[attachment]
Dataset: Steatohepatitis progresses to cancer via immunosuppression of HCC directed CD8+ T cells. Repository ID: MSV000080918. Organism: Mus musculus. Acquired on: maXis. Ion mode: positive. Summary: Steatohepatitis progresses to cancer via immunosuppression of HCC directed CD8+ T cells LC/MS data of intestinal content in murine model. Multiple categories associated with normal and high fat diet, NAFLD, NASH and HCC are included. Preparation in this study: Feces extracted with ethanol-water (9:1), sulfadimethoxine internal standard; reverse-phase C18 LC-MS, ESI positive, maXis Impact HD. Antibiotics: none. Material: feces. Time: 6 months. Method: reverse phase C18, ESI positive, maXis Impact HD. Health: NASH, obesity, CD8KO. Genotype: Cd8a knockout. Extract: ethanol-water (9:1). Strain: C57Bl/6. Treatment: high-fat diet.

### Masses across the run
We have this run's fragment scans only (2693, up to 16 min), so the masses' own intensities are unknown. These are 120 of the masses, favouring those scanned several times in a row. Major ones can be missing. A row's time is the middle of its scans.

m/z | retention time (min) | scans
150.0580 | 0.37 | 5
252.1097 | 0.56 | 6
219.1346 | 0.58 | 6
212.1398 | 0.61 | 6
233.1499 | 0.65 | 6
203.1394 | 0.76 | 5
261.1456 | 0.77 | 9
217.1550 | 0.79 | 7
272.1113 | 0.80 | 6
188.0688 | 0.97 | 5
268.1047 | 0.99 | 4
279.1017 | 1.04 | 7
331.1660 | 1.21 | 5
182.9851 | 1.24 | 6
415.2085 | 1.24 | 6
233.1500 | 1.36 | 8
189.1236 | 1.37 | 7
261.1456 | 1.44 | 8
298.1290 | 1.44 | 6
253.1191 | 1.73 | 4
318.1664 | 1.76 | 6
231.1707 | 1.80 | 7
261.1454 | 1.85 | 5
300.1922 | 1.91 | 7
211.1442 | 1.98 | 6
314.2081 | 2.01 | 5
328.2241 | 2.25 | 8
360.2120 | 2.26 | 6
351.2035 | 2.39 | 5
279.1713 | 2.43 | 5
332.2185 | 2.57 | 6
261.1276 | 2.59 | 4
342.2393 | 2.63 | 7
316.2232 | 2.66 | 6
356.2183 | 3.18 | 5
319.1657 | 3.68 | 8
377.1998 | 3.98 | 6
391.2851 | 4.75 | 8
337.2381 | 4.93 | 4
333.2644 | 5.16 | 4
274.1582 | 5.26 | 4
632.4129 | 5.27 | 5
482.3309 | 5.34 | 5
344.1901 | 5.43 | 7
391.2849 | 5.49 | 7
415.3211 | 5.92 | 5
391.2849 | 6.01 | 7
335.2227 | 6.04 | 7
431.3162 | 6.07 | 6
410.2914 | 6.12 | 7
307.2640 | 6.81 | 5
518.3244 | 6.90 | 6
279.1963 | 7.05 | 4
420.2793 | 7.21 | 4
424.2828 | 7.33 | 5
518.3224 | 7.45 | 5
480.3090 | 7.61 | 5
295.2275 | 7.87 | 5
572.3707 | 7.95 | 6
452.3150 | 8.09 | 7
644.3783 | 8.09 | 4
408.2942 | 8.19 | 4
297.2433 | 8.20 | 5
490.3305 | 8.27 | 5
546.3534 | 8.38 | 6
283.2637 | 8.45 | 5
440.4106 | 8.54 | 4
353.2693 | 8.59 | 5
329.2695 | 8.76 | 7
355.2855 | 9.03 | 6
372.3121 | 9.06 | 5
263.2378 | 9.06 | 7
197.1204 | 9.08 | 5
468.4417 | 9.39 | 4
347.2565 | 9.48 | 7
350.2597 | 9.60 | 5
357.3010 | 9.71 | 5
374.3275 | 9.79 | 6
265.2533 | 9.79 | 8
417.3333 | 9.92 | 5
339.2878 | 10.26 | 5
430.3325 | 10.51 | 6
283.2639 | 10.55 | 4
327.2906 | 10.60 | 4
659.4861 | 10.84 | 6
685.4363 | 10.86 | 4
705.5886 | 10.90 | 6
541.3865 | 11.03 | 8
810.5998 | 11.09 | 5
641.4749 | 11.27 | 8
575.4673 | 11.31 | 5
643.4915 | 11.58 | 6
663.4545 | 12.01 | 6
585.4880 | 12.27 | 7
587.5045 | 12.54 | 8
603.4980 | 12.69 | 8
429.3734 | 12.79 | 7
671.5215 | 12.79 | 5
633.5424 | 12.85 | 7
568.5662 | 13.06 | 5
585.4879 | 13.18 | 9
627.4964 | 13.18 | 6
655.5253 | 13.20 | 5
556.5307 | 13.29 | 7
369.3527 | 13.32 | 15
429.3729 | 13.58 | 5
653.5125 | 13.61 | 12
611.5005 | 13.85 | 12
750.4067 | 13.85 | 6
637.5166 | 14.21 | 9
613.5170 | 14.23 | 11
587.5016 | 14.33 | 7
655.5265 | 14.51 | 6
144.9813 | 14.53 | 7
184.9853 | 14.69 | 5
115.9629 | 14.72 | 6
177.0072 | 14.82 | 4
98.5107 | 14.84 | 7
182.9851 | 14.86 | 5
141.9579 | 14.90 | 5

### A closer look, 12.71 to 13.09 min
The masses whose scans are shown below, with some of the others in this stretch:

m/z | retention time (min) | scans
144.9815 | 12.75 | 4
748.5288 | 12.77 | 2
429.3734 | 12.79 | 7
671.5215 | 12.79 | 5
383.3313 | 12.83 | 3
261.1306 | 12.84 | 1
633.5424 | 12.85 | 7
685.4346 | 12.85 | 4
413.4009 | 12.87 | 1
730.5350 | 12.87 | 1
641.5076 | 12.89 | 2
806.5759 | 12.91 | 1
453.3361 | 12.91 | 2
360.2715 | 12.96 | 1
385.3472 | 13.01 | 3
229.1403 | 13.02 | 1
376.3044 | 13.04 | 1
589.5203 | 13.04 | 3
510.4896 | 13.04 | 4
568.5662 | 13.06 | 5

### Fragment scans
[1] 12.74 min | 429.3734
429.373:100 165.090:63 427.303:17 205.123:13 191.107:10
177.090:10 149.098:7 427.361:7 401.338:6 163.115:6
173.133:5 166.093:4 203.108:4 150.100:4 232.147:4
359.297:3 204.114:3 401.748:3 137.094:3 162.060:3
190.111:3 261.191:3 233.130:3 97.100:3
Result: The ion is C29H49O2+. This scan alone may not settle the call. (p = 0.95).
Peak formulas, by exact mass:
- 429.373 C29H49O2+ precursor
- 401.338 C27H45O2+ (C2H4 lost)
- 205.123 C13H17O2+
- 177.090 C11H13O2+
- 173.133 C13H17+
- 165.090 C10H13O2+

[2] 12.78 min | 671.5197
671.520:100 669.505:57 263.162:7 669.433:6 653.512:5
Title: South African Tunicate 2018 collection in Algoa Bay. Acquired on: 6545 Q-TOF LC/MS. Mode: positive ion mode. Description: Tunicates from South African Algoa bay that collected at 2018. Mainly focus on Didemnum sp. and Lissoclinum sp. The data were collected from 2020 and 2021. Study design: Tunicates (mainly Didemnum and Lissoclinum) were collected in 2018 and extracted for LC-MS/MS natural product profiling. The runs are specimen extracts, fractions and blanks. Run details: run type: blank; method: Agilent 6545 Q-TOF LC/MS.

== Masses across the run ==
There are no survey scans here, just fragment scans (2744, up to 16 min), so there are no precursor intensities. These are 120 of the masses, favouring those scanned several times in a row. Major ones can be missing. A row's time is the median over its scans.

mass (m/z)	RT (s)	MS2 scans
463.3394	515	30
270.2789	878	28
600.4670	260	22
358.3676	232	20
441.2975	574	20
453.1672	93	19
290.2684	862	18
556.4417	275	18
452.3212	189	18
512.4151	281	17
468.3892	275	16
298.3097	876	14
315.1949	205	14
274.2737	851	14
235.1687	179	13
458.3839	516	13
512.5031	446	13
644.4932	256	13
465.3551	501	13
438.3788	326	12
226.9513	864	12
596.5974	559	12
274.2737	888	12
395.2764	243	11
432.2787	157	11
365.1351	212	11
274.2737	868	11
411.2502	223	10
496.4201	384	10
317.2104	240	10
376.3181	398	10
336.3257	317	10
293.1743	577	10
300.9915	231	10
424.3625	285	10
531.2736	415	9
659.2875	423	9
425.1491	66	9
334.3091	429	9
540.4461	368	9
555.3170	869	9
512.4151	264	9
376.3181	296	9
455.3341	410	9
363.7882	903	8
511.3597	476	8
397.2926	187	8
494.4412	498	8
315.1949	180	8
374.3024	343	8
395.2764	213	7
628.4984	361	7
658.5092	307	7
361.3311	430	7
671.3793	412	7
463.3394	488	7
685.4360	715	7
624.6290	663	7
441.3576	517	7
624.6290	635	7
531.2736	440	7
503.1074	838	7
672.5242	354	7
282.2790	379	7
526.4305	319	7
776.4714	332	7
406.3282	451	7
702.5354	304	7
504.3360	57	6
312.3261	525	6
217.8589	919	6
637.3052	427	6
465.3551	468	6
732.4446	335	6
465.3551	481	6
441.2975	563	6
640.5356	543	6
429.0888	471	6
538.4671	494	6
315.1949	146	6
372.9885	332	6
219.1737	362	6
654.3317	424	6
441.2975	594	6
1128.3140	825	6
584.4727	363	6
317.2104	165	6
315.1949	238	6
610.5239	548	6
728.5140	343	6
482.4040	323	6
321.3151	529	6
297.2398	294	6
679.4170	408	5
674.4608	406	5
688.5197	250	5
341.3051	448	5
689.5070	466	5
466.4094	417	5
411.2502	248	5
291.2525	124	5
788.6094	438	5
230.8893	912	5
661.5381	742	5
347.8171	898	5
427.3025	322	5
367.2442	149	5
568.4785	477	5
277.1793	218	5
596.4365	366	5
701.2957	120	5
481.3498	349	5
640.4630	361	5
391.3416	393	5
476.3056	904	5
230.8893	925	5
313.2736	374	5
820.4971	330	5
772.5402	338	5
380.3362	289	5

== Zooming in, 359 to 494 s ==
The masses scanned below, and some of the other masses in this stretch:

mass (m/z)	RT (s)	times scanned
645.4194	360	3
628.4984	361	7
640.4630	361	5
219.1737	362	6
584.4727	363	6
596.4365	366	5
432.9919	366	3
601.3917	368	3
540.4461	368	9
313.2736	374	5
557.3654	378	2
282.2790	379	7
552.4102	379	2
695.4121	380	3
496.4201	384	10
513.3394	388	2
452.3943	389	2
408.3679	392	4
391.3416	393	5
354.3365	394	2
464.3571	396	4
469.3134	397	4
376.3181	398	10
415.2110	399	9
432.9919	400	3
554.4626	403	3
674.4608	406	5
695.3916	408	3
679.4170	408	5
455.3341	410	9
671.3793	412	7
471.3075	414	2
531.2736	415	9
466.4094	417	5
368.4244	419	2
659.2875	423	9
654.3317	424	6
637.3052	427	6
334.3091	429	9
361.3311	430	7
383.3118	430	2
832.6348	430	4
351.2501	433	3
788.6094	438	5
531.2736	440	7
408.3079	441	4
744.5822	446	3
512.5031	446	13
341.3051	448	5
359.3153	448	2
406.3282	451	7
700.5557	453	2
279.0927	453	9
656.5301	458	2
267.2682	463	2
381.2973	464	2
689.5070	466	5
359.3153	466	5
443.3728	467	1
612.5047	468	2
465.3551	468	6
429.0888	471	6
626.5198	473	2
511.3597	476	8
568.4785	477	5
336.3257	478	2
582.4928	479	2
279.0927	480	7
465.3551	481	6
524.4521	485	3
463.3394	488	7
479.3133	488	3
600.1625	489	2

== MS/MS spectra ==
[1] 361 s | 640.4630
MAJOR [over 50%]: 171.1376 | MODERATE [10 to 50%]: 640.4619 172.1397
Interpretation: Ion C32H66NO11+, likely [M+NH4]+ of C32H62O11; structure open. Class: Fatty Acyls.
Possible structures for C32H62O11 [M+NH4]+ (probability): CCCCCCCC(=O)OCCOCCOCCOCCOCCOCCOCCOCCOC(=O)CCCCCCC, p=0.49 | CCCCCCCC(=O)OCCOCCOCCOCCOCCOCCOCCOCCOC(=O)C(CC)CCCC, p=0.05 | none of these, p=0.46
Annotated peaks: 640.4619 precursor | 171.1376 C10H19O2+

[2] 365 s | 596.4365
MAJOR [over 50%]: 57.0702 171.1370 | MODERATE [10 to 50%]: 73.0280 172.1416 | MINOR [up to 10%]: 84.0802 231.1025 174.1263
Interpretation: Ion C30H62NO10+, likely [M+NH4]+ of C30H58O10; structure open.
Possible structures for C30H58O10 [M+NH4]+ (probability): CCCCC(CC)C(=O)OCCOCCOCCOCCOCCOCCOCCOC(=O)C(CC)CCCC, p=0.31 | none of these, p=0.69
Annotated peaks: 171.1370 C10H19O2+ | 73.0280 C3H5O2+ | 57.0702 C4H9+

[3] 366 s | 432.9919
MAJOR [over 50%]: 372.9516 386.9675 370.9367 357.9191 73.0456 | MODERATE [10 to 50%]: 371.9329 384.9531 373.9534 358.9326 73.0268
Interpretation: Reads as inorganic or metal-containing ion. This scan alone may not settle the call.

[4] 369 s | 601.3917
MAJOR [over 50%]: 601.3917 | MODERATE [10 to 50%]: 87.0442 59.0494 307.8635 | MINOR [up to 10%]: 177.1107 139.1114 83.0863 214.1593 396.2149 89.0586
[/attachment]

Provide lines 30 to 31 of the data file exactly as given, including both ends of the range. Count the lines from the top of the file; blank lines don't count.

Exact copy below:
314.2081 | 2.01 | 5
328.2241 | 2.25 | 8